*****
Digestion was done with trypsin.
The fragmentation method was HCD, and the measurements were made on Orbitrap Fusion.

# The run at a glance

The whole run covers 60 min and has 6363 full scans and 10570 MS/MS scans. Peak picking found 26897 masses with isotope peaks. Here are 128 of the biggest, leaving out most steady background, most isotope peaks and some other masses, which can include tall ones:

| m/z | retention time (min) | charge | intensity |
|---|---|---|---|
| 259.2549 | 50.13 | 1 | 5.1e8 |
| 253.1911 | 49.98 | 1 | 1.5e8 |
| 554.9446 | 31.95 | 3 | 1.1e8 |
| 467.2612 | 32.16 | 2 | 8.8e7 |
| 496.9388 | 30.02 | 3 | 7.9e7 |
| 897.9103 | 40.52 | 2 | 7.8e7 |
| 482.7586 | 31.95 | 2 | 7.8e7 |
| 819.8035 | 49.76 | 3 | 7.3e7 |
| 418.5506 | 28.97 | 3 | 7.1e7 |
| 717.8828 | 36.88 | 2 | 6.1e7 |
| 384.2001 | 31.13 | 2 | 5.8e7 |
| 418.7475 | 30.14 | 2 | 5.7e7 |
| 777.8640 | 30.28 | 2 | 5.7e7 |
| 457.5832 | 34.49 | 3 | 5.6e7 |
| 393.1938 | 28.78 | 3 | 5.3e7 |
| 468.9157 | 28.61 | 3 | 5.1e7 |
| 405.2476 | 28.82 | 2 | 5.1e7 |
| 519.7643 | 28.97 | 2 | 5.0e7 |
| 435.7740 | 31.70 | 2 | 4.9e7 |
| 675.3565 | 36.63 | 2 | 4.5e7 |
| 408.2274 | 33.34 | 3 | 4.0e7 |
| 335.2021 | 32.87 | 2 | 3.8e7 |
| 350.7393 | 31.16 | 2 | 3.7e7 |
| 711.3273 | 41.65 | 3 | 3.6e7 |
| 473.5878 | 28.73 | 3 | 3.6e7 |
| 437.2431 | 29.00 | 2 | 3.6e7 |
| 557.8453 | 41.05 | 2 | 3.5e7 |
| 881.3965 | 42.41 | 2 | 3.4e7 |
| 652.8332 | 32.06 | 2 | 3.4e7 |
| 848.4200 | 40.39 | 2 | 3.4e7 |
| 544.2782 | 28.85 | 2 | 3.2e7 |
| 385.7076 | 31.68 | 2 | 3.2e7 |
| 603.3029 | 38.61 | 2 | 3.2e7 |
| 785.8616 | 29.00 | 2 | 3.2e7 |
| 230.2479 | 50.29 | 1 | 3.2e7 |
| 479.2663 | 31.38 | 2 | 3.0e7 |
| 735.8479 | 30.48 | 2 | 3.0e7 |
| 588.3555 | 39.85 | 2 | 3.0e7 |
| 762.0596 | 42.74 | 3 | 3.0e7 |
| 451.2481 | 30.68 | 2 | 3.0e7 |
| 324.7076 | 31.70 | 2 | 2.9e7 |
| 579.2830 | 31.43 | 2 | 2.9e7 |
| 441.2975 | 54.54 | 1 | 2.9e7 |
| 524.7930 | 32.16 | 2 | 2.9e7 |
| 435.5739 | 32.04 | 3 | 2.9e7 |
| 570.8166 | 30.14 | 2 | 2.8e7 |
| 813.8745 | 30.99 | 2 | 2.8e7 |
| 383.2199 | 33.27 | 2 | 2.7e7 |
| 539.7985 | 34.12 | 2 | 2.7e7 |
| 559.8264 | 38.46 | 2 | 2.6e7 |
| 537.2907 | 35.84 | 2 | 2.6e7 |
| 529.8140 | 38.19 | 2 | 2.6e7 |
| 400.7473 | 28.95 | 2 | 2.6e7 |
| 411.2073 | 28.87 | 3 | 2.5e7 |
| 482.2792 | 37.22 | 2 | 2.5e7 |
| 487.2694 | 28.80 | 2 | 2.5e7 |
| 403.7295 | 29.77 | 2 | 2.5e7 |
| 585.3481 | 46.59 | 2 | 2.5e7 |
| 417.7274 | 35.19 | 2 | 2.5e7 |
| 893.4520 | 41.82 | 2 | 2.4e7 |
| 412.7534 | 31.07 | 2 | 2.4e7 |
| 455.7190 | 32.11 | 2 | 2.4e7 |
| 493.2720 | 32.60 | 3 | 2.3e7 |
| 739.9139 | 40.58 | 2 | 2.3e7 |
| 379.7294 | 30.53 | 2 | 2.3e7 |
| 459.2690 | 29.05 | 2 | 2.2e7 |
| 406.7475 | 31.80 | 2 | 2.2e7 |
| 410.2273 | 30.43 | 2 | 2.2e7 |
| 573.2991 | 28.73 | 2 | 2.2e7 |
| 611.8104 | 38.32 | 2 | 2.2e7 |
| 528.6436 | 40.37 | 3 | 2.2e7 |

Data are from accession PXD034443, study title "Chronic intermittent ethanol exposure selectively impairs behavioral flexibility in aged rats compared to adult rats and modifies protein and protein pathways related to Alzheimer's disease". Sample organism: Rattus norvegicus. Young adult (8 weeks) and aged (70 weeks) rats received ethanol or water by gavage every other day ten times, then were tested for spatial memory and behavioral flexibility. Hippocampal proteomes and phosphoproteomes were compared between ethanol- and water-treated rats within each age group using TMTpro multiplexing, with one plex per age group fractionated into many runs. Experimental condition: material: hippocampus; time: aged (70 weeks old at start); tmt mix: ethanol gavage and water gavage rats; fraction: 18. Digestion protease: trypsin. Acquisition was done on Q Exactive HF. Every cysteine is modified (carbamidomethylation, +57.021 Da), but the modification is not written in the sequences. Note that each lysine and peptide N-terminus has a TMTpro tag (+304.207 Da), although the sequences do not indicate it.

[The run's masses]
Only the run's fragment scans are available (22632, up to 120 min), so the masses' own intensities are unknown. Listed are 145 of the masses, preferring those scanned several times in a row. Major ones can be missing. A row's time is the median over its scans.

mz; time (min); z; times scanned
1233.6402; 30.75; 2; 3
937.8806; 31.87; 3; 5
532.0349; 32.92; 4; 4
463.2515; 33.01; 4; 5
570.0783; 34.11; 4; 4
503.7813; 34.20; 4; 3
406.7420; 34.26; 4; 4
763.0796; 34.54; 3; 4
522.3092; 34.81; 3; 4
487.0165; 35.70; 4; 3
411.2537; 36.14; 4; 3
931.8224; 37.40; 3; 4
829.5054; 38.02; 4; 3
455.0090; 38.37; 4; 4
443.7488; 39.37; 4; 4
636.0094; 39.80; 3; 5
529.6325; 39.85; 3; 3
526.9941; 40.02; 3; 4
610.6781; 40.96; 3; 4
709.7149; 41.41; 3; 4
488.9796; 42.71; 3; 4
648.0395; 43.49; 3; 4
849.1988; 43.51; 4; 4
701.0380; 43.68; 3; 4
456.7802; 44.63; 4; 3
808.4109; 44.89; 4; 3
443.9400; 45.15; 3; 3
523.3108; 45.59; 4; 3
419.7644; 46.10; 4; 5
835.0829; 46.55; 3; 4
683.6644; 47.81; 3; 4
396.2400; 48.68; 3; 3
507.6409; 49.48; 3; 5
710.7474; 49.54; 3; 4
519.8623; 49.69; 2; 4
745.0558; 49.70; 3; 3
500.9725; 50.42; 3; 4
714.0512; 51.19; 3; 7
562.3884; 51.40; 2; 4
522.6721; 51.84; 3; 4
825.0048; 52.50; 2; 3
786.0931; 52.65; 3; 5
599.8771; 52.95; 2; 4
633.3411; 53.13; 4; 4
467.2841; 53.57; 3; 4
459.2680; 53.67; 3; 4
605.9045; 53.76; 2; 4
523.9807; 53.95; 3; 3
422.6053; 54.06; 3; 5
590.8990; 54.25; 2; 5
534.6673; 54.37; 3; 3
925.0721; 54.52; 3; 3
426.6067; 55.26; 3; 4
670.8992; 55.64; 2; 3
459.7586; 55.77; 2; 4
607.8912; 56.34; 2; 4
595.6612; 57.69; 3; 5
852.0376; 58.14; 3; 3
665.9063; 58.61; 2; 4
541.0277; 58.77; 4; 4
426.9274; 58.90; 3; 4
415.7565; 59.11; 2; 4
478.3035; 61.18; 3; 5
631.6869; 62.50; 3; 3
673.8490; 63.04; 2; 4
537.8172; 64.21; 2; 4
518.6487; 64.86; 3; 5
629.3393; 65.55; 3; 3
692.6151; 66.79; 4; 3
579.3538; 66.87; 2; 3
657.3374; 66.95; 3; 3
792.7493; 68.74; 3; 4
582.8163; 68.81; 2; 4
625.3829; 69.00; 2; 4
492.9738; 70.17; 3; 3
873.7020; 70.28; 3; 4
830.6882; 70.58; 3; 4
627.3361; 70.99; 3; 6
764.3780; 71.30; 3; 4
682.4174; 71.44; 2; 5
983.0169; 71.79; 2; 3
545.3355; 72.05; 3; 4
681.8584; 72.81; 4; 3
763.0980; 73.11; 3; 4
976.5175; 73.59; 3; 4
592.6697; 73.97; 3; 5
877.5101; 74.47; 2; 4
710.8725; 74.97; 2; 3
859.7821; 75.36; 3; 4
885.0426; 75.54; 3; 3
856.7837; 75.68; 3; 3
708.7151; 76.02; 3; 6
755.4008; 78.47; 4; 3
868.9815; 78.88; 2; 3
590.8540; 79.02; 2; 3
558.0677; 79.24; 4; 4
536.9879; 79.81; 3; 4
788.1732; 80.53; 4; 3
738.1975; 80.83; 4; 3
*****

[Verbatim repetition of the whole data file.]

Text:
Digestion was done with trypsin.
The fragmentation method was HCD, and the measurements were made on Orbitrap Fusion.

# The run at a glance

The whole run covers 60 min and has 6363 full scans and 10570 MS/MS scans. Peak picking found 26897 masses with isotope peaks. Here are 128 of the biggest, leaving out most steady background, most isotope peaks and some other masses, which can include tall ones:

| m/z | retention time (min) | charge | intensity |
|---|---|---|---|
| 259.2549 | 50.13 | 1 | 5.1e8 |
| 253.1911 | 49.98 | 1 | 1.5e8 |
| 554.9446 | 31.95 | 3 | 1.1e8 |
| 467.2612 | 32.16 | 2 | 8.8e7 |
| 496.9388 | 30.02 | 3 | 7.9e7 |
| 897.9103 | 40.52 | 2 | 7.8e7 |
| 482.7586 | 31.95 | 2 | 7.8e7 |
| 819.8035 | 49.76 | 3 | 7.3e7 |
| 418.5506 | 28.97 | 3 | 7.1e7 |
| 717.8828 | 36.88 | 2 | 6.1e7 |
| 384.2001 | 31.13 | 2 | 5.8e7 |
| 418.7475 | 30.14 | 2 | 5.7e7 |
| 777.8640 | 30.28 | 2 | 5.7e7 |
| 457.5832 | 34.49 | 3 | 5.6e7 |
| 393.1938 | 28.78 | 3 | 5.3e7 |
| 468.9157 | 28.61 | 3 | 5.1e7 |
| 405.2476 | 28.82 | 2 | 5.1e7 |
| 519.7643 | 28.97 | 2 | 5.0e7 |
| 435.7740 | 31.70 | 2 | 4.9e7 |
| 675.3565 | 36.63 | 2 | 4.5e7 |
| 408.2274 | 33.34 | 3 | 4.0e7 |
| 335.2021 | 32.87 | 2 | 3.8e7 |
| 350.7393 | 31.16 | 2 | 3.7e7 |
| 711.3273 | 41.65 | 3 | 3.6e7 |
| 473.5878 | 28.73 | 3 | 3.6e7 |
| 437.2431 | 29.00 | 2 | 3.6e7 |
| 557.8453 | 41.05 | 2 | 3.5e7 |
| 881.3965 | 42.41 | 2 | 3.4e7 |
| 652.8332 | 32.06 | 2 | 3.4e7 |
| 848.4200 | 40.39 | 2 | 3.4e7 |
| 544.2782 | 28.85 | 2 | 3.2e7 |
| 385.7076 | 31.68 | 2 | 3.2e7 |
| 603.3029 | 38.61 | 2 | 3.2e7 |
| 785.8616 | 29.00 | 2 | 3.2e7 |
| 230.2479 | 50.29 | 1 | 3.2e7 |
| 479.2663 | 31.38 | 2 | 3.0e7 |
| 735.8479 | 30.48 | 2 | 3.0e7 |
| 588.3555 | 39.85 | 2 | 3.0e7 |
| 762.0596 | 42.74 | 3 | 3.0e7 |
| 451.2481 | 30.68 | 2 | 3.0e7 |
| 324.7076 | 31.70 | 2 | 2.9e7 |
| 579.2830 | 31.43 | 2 | 2.9e7 |
| 441.2975 | 54.54 | 1 | 2.9e7 |
| 524.7930 | 32.16 | 2 | 2.9e7 |
| 435.5739 | 32.04 | 3 | 2.9e7 |
| 570.8166 | 30.14 | 2 | 2.8e7 |
| 813.8745 | 30.99 | 2 | 2.8e7 |
| 383.2199 | 33.27 | 2 | 2.7e7 |
| 539.7985 | 34.12 | 2 | 2.7e7 |
| 559.8264 | 38.46 | 2 | 2.6e7 |
| 537.2907 | 35.84 | 2 | 2.6e7 |
| 529.8140 | 38.19 | 2 | 2.6e7 |
| 400.7473 | 28.95 | 2 | 2.6e7 |
| 411.2073 | 28.87 | 3 | 2.5e7 |
| 482.2792 | 37.22 | 2 | 2.5e7 |
| 487.2694 | 28.80 | 2 | 2.5e7 |
| 403.7295 | 29.77 | 2 | 2.5e7 |
| 585.3481 | 46.59 | 2 | 2.5e7 |
| 417.7274 | 35.19 | 2 | 2.5e7 |
| 893.4520 | 41.82 | 2 | 2.4e7 |
| 412.7534 | 31.07 | 2 | 2.4e7 |
| 455.7190 | 32.11 | 2 | 2.4e7 |
| 493.2720 | 32.60 | 3 | 2.3e7 |
| 739.9139 | 40.58 | 2 | 2.3e7 |
| 379.7294 | 30.53 | 2 | 2.3e7 |
| 459.2690 | 29.05 | 2 | 2.2e7 |
| 406.7475 | 31.80 | 2 | 2.2e7 |
| 410.2273 | 30.43 | 2 | 2.2e7 |
| 573.2991 | 28.73 | 2 | 2.2e7 |
| 611.8104 | 38.32 | 2 | 2.2e7 |
| 528.6436 | 40.37 | 3 | 2.2e7 |

Data are from accession PXD034443, study title "Chronic intermittent ethanol exposure selectively impairs behavioral flexibility in aged rats compared to adult rats and modifies protein and protein pathways related to Alzheimer's disease". Sample organism: Rattus norvegicus. Young adult (8 weeks) and aged (70 weeks) rats received ethanol or water by gavage every other day ten times, then were tested for spatial memory and behavioral flexibility. Hippocampal proteomes and phosphoproteomes were compared between ethanol- and water-treated rats within each age group using TMTpro multiplexing, with one plex per age group fractionated into many runs. Experimental condition: material: hippocampus; time: aged (70 weeks old at start); tmt mix: ethanol gavage and water gavage rats; fraction: 18. Digestion protease: trypsin. Acquisition was done on Q Exactive HF. Every cysteine is modified (carbamidomethylation, +57.021 Da), but the modification is not written in the sequences. Note that each lysine and peptide N-terminus has a TMTpro tag (+304.207 Da), although the sequences do not indicate it.

[The run's masses]
Only the run's fragment scans are available (22632, up to 120 min), so the masses' own intensities are unknown. Listed are 145 of the masses, preferring those scanned several times in a row. Major ones can be missing. A row's time is the median over its scans.

mz; time (min); z; times scanned
1233.6402; 30.75; 2; 3
937.8806; 31.87; 3; 5
532.0349; 32.92; 4; 4
463.2515; 33.01; 4; 5
570.0783; 34.11; 4; 4
503.7813; 34.20; 4; 3
406.7420; 34.26; 4; 4
763.0796; 34.54; 3; 4
522.3092; 34.81; 3; 4
487.0165; 35.70; 4; 3
411.2537; 36.14; 4; 3
931.8224; 37.40; 3; 4
829.5054; 38.02; 4; 3
455.0090; 38.37; 4; 4
443.7488; 39.37; 4; 4
636.0094; 39.80; 3; 5
529.6325; 39.85; 3; 3
526.9941; 40.02; 3; 4
610.6781; 40.96; 3; 4
709.7149; 41.41; 3; 4
488.9796; 42.71; 3; 4
648.0395; 43.49; 3; 4
849.1988; 43.51; 4; 4
701.0380; 43.68; 3; 4
456.7802; 44.63; 4; 3
808.4109; 44.89; 4; 3
443.9400; 45.15; 3; 3
523.3108; 45.59; 4; 3
419.7644; 46.10; 4; 5
835.0829; 46.55; 3; 4
683.6644; 47.81; 3; 4
396.2400; 48.68; 3; 3
507.6409; 49.48; 3; 5
710.7474; 49.54; 3; 4
519.8623; 49.69; 2; 4
745.0558; 49.70; 3; 3
500.9725; 50.42; 3; 4
714.0512; 51.19; 3; 7
562.3884; 51.40; 2; 4
522.6721; 51.84; 3; 4
825.0048; 52.50; 2; 3
786.0931; 52.65; 3; 5
599.8771; 52.95; 2; 4
633.3411; 53.13; 4; 4
467.2841; 53.57; 3; 4
459.2680; 53.67; 3; 4
605.9045; 53.76; 2; 4
523.9807; 53.95; 3; 3
422.6053; 54.06; 3; 5
590.8990; 54.25; 2; 5
534.6673; 54.37; 3; 3
925.0721; 54.52; 3; 3
426.6067; 55.26; 3; 4
670.8992; 55.64; 2; 3
459.7586; 55.77; 2; 4
607.8912; 56.34; 2; 4
595.6612; 57.69; 3; 5
852.0376; 58.14; 3; 3
665.9063; 58.61; 2; 4
541.0277; 58.77; 4; 4
426.9274; 58.90; 3; 4
415.7565; 59.11; 2; 4
478.3035; 61.18; 3; 5
631.6869; 62.50; 3; 3
673.8490; 63.04; 2; 4
537.8172; 64.21; 2; 4
518.6487; 64.86; 3; 5
629.3393; 65.55; 3; 3
692.6151; 66.79; 4; 3
579.3538; 66.87; 2; 3
657.3374; 66.95; 3; 3
792.7493; 68.74; 3; 4
582.8163; 68.81; 2; 4
625.3829; 69.00; 2; 4
492.9738; 70.17; 3; 3
873.7020; 70.28; 3; 4
830.6882; 70.58; 3; 4
627.3361; 70.99; 3; 6
764.3780; 71.30; 3; 4
682.4174; 71.44; 2; 5
983.0169; 71.79; 2; 3
545.3355; 72.05; 3; 4
681.8584; 72.81; 4; 3
763.0980; 73.11; 3; 4
976.5175; 73.59; 3; 4
592.6697; 73.97; 3; 5
877.5101; 74.47; 2; 4
710.8725; 74.97; 2; 3
859.7821; 75.36; 3; 4
885.0426; 75.54; 3; 3
856.7837; 75.68; 3; 3
708.7151; 76.02; 3; 6
755.4008; 78.47; 4; 3
868.9815; 78.88; 2; 3
590.8540; 79.02; 2; 3
558.0677; 79.24; 4; 4
536.9879; 79.81; 3; 4
788.1732; 80.53; 4; 3
738.1975; 80.83; 4; 3